The story takes place in Berlin. [What is Das Experiment]
I wake up this morning, my head buzzing with thoughts of the terrible 24 hours I spent the day before.
A smell of humid waste hangs in the air, and on my shirt is emblazoned a strange piece of art made of blood and Cuba Libre.
Sitting on the bed, my throat feels like a desert, begging for some water.
I get up, dazed by the hangover and my dislocated jaw.
A damn headache nails my brain to the back of my head and I almost cut my foot open on a brand of glass lying among the mess spread on the floor.
Swaying, I stand in front of my mirror, the room swirling in my head.
An ugly face stares at me, big eyes, yellow teeth.
It disgusts me, this, my reflection, and I turn away.
The phone rings and my blood freeze when I read the name showing up on the screen.
How the hell did he get hold of my number?
Wondering whether I should answer or not, I put the phone down for a second and pick it up again, my mind blurred by the alcohol still running in my veins.
My finger hovers over the green button, undecided, hesitant… Do I answer or not?
Suddenly someone hammers on the door, the noise echoes thunderously against my head, pain shooting through me, my skull exploding.
Startled, I press the green button. A shrill voice can be heard through the phone while the door threatens to burst open under the blows!
“Hold on a second”, I yell, addressing this to the whole world rather than anyone in particular.
The hammering on the door stops, I put the phone against my ear and tell Ulric to take it easy.
He hangs up and that does not bode well, but I have the damn door to open and no time to think about it.
A bellhop in royal blue uniform stands on the doorsteps, an envelope in his outstretched hands… ”Für Sie”.
I look incredulously at the crack in my door and back at him. The boy is barely five feet tall.
Did this guy almost smash my door? I cannot figure out what is going on, but do not dare to ask.
“Danke, für dich” I reply, confused, before tossing a coin at him.
He gives me a sardonic smile and walks away, unflustered.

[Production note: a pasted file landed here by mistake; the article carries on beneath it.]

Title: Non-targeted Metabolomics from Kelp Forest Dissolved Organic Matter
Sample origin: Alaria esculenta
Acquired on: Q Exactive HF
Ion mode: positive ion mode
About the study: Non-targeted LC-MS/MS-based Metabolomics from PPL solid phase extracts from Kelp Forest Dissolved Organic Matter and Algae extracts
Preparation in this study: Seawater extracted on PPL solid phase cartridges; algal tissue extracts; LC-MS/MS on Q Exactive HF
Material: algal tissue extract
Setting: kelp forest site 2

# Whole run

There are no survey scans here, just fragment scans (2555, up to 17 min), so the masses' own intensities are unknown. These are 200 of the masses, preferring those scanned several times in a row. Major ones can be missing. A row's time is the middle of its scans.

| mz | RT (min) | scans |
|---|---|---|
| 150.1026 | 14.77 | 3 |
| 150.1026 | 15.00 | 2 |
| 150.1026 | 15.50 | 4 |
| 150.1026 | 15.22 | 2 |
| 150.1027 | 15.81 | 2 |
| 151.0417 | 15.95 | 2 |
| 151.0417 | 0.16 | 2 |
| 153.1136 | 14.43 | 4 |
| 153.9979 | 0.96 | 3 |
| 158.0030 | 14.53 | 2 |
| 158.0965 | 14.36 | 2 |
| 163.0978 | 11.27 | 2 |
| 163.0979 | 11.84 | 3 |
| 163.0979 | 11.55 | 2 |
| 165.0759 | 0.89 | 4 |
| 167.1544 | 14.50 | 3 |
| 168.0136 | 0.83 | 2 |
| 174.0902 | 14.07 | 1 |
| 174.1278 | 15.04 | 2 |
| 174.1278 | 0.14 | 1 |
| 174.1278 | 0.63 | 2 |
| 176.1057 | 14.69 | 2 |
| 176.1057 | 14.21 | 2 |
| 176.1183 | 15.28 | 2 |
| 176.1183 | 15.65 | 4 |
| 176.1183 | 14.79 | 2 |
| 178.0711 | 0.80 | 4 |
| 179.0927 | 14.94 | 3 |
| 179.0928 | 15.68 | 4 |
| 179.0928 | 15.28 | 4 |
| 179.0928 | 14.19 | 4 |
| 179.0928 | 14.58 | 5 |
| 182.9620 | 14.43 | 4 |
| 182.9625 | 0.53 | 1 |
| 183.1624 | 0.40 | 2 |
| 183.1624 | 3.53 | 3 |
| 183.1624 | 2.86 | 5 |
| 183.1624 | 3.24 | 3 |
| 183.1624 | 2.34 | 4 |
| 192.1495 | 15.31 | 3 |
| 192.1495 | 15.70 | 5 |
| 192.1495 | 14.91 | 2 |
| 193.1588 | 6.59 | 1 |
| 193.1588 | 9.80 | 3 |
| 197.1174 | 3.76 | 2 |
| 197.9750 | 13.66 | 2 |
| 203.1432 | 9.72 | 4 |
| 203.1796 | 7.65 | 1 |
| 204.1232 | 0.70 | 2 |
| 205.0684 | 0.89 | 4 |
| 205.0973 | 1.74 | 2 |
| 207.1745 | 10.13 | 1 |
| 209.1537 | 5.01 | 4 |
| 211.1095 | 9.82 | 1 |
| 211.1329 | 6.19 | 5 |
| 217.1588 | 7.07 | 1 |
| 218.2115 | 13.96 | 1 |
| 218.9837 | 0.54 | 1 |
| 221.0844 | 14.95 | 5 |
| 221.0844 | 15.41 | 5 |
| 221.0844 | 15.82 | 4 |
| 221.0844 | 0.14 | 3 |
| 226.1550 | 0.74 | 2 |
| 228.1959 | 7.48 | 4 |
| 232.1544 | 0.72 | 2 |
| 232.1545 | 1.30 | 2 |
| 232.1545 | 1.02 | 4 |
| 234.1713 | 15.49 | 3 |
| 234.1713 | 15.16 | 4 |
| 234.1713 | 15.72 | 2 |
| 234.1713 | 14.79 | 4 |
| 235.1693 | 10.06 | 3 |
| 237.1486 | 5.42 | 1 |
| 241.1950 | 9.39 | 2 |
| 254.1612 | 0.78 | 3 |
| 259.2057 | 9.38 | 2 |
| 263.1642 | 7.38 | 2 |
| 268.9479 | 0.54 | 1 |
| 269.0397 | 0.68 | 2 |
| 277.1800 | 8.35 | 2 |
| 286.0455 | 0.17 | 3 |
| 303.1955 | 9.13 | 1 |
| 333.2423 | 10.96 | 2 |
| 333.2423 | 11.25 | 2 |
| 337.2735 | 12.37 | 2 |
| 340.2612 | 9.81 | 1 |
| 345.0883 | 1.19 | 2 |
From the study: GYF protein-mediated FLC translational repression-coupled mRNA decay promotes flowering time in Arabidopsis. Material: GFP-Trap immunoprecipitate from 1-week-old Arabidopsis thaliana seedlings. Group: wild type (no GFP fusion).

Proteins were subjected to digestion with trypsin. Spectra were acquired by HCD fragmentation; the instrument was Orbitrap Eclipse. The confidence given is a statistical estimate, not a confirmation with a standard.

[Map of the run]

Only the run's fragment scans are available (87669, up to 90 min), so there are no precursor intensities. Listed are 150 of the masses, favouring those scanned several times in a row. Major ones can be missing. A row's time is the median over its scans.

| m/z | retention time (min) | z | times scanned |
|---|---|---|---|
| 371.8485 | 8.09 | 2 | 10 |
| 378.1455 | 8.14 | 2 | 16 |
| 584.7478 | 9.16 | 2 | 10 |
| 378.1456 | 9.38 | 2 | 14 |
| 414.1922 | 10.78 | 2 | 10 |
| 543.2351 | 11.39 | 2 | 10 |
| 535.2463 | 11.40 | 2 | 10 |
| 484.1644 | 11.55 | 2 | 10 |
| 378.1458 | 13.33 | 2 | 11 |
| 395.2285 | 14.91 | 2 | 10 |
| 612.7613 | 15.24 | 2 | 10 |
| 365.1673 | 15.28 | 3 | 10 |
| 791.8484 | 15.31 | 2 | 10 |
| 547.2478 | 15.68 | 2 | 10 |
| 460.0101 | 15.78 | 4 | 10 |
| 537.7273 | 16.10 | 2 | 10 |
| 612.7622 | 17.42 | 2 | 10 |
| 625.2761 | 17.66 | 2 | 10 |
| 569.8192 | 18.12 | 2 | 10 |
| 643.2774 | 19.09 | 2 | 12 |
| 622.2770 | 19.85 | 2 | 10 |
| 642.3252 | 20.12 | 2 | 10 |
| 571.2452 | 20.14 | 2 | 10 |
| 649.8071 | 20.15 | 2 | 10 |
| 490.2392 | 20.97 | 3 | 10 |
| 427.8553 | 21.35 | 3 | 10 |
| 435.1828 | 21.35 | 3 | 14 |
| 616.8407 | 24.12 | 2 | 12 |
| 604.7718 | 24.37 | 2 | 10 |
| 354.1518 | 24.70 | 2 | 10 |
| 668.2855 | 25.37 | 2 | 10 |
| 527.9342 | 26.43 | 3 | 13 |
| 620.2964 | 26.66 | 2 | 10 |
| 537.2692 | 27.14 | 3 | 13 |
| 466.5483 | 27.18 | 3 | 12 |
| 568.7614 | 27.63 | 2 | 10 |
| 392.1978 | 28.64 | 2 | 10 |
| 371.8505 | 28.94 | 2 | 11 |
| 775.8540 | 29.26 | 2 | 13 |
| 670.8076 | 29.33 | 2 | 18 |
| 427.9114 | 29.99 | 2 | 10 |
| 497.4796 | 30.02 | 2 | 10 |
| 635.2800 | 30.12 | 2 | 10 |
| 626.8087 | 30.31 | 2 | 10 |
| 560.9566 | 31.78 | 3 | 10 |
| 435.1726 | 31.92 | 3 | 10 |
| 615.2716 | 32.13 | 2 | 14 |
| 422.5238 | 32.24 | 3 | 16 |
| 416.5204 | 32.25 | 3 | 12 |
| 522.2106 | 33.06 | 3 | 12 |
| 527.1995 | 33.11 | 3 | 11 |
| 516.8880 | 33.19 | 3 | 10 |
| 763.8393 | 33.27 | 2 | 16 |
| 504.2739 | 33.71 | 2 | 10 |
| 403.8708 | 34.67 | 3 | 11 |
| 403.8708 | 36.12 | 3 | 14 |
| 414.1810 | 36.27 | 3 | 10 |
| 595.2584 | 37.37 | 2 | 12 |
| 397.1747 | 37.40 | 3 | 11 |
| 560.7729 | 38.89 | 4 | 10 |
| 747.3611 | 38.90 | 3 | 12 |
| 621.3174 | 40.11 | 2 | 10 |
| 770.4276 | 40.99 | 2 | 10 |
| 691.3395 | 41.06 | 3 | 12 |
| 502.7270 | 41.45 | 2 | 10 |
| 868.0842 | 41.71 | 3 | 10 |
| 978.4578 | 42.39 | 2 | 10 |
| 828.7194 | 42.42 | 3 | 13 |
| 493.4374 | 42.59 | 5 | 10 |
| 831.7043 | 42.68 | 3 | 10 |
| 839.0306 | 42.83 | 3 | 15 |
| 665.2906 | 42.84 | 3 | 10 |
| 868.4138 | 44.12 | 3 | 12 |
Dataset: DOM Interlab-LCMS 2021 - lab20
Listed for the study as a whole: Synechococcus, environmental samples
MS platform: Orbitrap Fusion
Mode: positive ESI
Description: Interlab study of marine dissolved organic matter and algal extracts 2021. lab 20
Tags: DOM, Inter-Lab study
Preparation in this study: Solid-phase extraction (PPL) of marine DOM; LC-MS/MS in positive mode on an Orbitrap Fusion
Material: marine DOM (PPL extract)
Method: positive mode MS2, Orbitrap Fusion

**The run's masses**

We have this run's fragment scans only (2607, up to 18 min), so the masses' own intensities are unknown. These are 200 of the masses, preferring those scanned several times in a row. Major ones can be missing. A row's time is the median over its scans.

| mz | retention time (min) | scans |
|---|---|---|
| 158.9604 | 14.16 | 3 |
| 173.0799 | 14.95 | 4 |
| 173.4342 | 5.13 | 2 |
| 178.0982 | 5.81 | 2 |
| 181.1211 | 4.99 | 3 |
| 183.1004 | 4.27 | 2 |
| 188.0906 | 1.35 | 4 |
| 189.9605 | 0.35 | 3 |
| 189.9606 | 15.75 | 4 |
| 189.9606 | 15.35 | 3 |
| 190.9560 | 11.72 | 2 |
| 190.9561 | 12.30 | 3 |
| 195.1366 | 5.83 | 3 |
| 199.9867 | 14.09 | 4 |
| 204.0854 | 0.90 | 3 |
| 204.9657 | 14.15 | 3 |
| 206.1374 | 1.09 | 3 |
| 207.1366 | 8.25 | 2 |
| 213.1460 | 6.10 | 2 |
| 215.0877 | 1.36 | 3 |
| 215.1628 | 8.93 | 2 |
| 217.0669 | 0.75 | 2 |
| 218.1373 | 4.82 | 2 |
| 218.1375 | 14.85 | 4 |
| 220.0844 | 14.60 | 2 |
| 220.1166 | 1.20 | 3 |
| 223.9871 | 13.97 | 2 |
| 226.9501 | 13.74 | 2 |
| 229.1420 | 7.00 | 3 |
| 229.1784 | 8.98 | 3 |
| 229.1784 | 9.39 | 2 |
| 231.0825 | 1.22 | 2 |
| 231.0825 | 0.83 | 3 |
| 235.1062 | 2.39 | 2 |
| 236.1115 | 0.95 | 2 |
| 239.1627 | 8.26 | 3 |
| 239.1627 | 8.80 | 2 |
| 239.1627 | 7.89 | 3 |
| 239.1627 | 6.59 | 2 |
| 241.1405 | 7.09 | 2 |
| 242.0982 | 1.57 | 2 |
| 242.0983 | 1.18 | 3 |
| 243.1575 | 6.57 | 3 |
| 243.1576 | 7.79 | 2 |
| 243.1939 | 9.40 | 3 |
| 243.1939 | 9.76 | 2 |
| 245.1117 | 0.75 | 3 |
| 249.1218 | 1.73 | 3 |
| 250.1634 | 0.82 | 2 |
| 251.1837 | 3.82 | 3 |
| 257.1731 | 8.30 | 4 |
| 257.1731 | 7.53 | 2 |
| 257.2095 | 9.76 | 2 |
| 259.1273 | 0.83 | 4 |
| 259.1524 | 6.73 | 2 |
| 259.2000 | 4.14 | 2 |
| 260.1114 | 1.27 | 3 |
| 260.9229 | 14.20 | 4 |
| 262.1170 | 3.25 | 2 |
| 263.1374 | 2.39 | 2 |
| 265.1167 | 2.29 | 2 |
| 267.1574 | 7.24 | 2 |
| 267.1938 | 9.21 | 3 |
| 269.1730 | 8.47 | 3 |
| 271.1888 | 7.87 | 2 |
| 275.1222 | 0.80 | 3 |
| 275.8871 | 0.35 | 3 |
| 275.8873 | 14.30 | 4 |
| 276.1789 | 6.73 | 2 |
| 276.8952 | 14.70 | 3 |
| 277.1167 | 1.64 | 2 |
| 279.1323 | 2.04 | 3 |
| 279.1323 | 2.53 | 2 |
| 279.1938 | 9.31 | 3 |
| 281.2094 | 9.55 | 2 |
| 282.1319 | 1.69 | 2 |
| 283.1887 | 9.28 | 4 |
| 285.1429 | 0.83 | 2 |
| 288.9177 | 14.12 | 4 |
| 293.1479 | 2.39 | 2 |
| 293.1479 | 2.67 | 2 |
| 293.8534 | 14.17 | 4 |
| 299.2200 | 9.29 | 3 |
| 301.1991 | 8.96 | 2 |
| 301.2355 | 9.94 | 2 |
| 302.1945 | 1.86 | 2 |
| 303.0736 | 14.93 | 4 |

As his silhouette disappears at the end of the corridor, I realize that I am still holding the closed letter and tear up the envelope.
The writing is difficult to decipher and my German unperfect, but the summoning is clear: I must be meeting a certain “Master” at 18.00 or I will be in big, big troubles (or so I understand from the deliriously long German words)… what the hell, as if I was not already.
I close the door and look at the clock: just 6 hours! Fuck I need a clear head!
I take off my t-shirt and boxer, get in the shower and turn on the cold tap.
The ice-cold water flows through my body and almost brings my heart to burst.
My blood, spilling apathetically through my veins ten minutes ago, has now transformed into a raging torrent.
My muscles shake, my teeth rattle, and in my head I hear the stern voice of my father: “When you are stressed, never take a hot shower, always a cold one! Ice cold! Heat lulls you, preparing your defeat. Cold makes you alert, focused”.
I had never made him proud, me, the little brat always quick to pick up unnecessary brawls. I had even escaped my military service.
And yesterday, I crossed the line, getting myself in an imbroglio with the Belorussian mafia. Maybe the devil himself.
It was time for redemption.
Wearing clean clothes and with a clear head, I delve into my suit from last night.
It stinks of alcohol, cigarettes, sweat and sex.
I spread on the bed the things that I fish up from the pockets.
A Polaroid taken around 8pm shows me doing shots with two girls in a club, but I cannot even remember their names.
I was still relatively sober at that point of the night, I recall. And unaware of the troubles ahead.
Among the half-empty cigarettes packs, clubs tickets and other bits and pieces in the pockets, I find a tiny red lacquered box.